I come, as I said, from the mining industry. We fought hard over generations to stop the sorts of practices in the mining industry that were causing death. It was a very dangerous industry.
Mr KATTER: One in 30.
Ms BIRD: One in 30. And of course at the time people would have put arguments about how that cost impacted—that is, how higher safety levels might impact on the business arrangements at the time. They are never easy decisions. They are never easy processes. But no-one in our community would argue that loosening up the safety requirements we put in place in that industry because of its horrific death rates is the right thing to do.
The time has come for the trucking industry. The workers in that industry deserve the same systemic approach to their industry to make it safe, not only for them but, uniquely, because they share their workplace, for the rest of us on the roads. I have been to many, many briefings on this particular issue since the change of government. I have met with the widows who come here to talk to these parliamentarians. In one case, it was about the lady's husband. In another case, the lady's husband was killed on the side of the road; he was not the truck driver. I have talked to truck drivers. There is the gentleman who has gone public saying he has attended 52 funerals in his working life. It is incomprehensible. If there were 52 people killed in any other industry, we would not be tolerating continued structural arrangements that allow for that level of death rate. That is how serious this is. I do not bring anything to this dispatch box other than a really genuine and serious concern that we have an industry that is crying out for us to do something about it, and we have communities who share their roads with that industry saying to us, 'There is a bigger problem here, and it needs to be addressed.'
We did. As a result of the evidence that came forward—and I refer honourable members to the advisory report on the bill, which the committee did, and there is a dissenting report in there—we came to the view that the most effective way to do that would be to establish the tribunal and task it with the job of looking at the industry and at particular sectors of the industry to see whether there was a chain-of-command problem that was putting pressure unreasonably on all levels of that chain so that the cascade effect was that you ended up with unsafe practices.
Decisions are made by tribunals. Sometimes they are difficult for one part of the community, and we work as parliaments and governments to find transition methods and how you would manage that and do it effectively. It looked initially like that was what the government were going to do, but then they decided to just jump and abolish the tribunal. I think that is a really short-sighted decision to have made. I think that, if they had wanted to discuss—as indeed our shadow minister said—how these things could be implemented and managed in ways that took people's concerns into consideration, we could have at least continued to progress the issue of the structural problems around safety in the trucking industry. But they have not; they have decided to abolish the tribunal—and they have done it with a whole lot of rhetoric. I hope not all speakers on the other side fall into the trap of simply union bashing. They believe that we, because of generations of understanding the role of unions in protecting people's wellbeing and safety at work, somehow bring dirty hands to this debate. I will not tolerate that. It is an unacceptable assessment of what the debate is about, and I am not going to allow that sort of comment to stand unchallenged. It is beneath people in this place. We can have differences of opinion about how to improve road safety, but I think it is pretty cheap to question people's motivations when it comes to safety.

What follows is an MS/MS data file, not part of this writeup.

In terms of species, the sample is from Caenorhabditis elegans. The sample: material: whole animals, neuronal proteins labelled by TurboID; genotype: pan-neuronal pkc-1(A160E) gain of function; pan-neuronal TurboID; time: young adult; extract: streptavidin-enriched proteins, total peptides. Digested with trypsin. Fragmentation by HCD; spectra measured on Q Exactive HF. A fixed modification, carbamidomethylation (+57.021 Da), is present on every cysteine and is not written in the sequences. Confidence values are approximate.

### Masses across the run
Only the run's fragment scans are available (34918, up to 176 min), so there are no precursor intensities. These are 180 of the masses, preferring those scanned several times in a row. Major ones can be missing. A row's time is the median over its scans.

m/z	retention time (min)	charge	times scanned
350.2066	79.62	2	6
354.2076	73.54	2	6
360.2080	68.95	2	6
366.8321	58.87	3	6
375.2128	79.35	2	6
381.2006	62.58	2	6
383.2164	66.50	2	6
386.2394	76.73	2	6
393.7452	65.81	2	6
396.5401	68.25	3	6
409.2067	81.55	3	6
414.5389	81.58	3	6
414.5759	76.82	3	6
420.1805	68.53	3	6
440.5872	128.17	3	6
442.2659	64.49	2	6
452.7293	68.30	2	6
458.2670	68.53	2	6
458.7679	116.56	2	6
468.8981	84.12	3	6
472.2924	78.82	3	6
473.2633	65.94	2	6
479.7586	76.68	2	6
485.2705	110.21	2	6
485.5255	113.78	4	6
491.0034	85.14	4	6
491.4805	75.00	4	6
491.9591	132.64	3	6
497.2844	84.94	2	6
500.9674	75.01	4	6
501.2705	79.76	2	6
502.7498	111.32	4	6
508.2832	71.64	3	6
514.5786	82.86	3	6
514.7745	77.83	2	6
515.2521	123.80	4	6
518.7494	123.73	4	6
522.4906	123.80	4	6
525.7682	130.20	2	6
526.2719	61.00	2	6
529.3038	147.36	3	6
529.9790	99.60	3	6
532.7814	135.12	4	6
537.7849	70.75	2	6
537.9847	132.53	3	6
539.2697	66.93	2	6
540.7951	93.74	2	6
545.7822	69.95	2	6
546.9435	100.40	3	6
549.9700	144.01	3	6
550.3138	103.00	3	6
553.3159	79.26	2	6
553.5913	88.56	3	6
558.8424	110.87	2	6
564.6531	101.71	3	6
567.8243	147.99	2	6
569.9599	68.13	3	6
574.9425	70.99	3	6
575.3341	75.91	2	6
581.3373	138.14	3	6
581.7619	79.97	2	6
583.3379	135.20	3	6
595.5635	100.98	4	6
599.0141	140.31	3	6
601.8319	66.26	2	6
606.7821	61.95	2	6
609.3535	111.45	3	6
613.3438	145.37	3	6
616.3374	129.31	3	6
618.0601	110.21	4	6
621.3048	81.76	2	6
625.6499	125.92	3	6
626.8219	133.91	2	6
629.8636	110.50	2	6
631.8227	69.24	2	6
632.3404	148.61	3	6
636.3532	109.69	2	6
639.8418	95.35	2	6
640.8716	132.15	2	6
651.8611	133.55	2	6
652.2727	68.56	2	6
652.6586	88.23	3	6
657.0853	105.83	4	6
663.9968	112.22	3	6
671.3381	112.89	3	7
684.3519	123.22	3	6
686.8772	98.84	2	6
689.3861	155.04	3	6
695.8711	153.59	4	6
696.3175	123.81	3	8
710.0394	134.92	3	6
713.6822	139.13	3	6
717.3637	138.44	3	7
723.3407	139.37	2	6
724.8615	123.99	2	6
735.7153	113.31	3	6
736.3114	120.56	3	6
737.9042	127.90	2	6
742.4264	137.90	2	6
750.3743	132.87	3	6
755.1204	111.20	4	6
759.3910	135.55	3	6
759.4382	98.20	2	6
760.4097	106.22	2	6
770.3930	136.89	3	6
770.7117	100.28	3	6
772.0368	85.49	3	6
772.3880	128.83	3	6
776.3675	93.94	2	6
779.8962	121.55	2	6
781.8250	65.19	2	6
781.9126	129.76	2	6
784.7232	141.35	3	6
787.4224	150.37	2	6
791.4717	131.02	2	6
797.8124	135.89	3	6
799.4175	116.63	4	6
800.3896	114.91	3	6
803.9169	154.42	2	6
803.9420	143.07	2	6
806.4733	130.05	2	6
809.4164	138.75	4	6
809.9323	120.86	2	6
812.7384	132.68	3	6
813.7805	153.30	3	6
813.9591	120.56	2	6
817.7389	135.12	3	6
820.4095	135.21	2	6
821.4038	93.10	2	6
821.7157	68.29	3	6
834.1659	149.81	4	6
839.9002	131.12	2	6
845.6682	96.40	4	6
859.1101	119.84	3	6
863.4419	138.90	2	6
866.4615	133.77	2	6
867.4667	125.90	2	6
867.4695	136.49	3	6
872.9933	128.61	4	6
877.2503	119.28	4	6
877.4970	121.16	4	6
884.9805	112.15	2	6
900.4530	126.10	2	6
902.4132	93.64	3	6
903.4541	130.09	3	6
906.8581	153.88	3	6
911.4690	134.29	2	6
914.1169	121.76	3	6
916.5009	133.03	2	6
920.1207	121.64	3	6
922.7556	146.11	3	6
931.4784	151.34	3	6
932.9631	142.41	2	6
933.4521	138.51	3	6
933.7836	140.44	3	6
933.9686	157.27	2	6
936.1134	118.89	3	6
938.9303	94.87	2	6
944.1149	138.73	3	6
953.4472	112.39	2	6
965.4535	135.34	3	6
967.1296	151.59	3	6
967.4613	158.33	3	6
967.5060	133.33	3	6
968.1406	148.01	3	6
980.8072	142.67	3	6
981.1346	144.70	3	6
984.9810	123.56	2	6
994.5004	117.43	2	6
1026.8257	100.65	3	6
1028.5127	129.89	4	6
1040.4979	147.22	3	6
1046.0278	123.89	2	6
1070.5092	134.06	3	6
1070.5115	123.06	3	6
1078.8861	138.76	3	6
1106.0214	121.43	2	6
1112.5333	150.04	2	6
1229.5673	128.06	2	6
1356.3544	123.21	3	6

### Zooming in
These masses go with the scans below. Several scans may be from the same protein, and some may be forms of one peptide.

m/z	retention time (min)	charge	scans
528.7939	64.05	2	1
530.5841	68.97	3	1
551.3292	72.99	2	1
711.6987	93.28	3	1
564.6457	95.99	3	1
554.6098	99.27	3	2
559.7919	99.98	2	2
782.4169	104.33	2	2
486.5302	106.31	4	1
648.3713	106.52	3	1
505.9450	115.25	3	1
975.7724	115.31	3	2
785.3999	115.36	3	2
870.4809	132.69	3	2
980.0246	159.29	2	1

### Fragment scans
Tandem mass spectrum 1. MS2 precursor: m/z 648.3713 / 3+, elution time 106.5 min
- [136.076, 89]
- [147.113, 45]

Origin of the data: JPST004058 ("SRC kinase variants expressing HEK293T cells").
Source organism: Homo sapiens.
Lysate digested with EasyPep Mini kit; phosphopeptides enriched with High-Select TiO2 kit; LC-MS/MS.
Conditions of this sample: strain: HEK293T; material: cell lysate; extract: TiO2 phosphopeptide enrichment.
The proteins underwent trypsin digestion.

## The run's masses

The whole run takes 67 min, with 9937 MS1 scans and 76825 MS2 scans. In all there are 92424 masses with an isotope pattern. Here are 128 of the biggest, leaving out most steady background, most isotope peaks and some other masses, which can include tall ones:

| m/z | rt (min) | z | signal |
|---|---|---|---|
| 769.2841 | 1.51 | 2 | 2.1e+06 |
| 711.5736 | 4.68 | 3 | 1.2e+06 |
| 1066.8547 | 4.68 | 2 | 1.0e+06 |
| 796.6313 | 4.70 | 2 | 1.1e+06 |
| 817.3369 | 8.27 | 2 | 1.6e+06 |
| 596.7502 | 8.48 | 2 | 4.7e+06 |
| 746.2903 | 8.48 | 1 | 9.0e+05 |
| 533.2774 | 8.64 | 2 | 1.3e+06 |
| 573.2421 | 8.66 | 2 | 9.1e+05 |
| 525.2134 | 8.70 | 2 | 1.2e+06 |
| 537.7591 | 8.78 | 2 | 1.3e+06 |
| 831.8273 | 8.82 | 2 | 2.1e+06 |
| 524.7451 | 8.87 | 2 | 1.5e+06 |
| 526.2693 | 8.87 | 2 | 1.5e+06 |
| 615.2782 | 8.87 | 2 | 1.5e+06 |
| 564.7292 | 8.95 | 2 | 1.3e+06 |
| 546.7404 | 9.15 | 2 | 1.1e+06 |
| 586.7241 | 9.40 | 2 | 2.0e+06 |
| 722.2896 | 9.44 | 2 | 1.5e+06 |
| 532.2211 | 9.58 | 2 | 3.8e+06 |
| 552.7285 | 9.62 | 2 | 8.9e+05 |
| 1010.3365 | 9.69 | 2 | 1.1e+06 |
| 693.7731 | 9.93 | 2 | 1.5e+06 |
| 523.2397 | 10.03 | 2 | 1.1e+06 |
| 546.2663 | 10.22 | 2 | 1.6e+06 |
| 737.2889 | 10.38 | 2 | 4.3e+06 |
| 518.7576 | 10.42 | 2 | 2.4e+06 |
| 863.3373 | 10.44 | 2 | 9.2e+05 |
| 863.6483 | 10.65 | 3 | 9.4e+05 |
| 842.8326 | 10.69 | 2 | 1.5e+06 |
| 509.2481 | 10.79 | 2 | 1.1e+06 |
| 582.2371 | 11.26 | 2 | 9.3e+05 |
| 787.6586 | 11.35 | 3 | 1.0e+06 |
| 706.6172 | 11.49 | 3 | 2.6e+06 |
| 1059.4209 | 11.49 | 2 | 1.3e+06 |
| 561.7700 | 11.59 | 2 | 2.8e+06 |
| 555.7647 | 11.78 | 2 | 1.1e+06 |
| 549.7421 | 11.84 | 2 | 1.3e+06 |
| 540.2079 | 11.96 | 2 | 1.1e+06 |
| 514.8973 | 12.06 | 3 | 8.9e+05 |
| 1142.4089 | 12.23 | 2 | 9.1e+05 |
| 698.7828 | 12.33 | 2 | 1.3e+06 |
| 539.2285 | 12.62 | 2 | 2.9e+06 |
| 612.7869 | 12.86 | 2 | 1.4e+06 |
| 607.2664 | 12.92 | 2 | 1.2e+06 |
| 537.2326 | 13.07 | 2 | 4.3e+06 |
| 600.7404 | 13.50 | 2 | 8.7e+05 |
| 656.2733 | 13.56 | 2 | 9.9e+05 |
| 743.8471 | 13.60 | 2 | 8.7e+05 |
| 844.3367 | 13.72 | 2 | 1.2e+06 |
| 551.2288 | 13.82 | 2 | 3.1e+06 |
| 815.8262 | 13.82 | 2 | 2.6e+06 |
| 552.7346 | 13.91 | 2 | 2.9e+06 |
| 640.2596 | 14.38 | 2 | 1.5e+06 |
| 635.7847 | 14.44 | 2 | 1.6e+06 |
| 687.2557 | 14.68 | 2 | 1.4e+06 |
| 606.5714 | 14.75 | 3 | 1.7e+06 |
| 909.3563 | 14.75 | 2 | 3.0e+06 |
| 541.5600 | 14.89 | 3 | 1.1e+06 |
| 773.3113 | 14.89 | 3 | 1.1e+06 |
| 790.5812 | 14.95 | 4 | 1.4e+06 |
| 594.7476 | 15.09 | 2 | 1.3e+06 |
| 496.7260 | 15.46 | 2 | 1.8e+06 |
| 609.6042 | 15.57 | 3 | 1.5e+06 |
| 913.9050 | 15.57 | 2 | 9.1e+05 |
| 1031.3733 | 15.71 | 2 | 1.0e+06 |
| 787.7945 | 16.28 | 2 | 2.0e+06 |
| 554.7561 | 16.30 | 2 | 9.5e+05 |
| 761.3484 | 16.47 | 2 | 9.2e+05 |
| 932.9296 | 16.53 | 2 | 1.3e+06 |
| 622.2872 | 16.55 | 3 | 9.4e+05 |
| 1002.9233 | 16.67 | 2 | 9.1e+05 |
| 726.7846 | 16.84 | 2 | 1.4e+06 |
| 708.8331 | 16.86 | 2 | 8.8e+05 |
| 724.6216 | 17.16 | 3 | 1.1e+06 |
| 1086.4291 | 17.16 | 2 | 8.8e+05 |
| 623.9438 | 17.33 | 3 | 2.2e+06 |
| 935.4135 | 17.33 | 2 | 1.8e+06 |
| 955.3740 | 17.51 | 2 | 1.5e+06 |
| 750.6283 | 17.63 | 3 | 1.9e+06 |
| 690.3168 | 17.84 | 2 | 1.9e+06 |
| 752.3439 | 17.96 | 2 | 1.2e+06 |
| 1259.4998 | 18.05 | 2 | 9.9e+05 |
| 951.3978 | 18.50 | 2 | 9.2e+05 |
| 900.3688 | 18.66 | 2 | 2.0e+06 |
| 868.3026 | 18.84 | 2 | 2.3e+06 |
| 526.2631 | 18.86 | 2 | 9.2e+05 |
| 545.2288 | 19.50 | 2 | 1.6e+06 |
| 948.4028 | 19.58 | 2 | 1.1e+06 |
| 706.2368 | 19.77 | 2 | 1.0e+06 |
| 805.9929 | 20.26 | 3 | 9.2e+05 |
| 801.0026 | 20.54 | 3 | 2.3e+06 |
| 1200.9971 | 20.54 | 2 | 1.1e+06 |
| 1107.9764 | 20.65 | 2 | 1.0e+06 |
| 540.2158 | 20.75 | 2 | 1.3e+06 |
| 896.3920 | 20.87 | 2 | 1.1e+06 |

I say to the government: talk to the opposition; talk to the key players in the sector, certainly. Let's see if we can find ways to make this a manageable issue for those who are having problems. But we need this tribunal. We need it because over decades it has been proved that the other measures—infrastructure improvements, rules and regulations, laws and enforcement—while important, are not enough. There is a structural problem. It is impacting the safety of everyone on our roads. This tribunal needs to be allowed to do its job, and this bill should be removed from this House.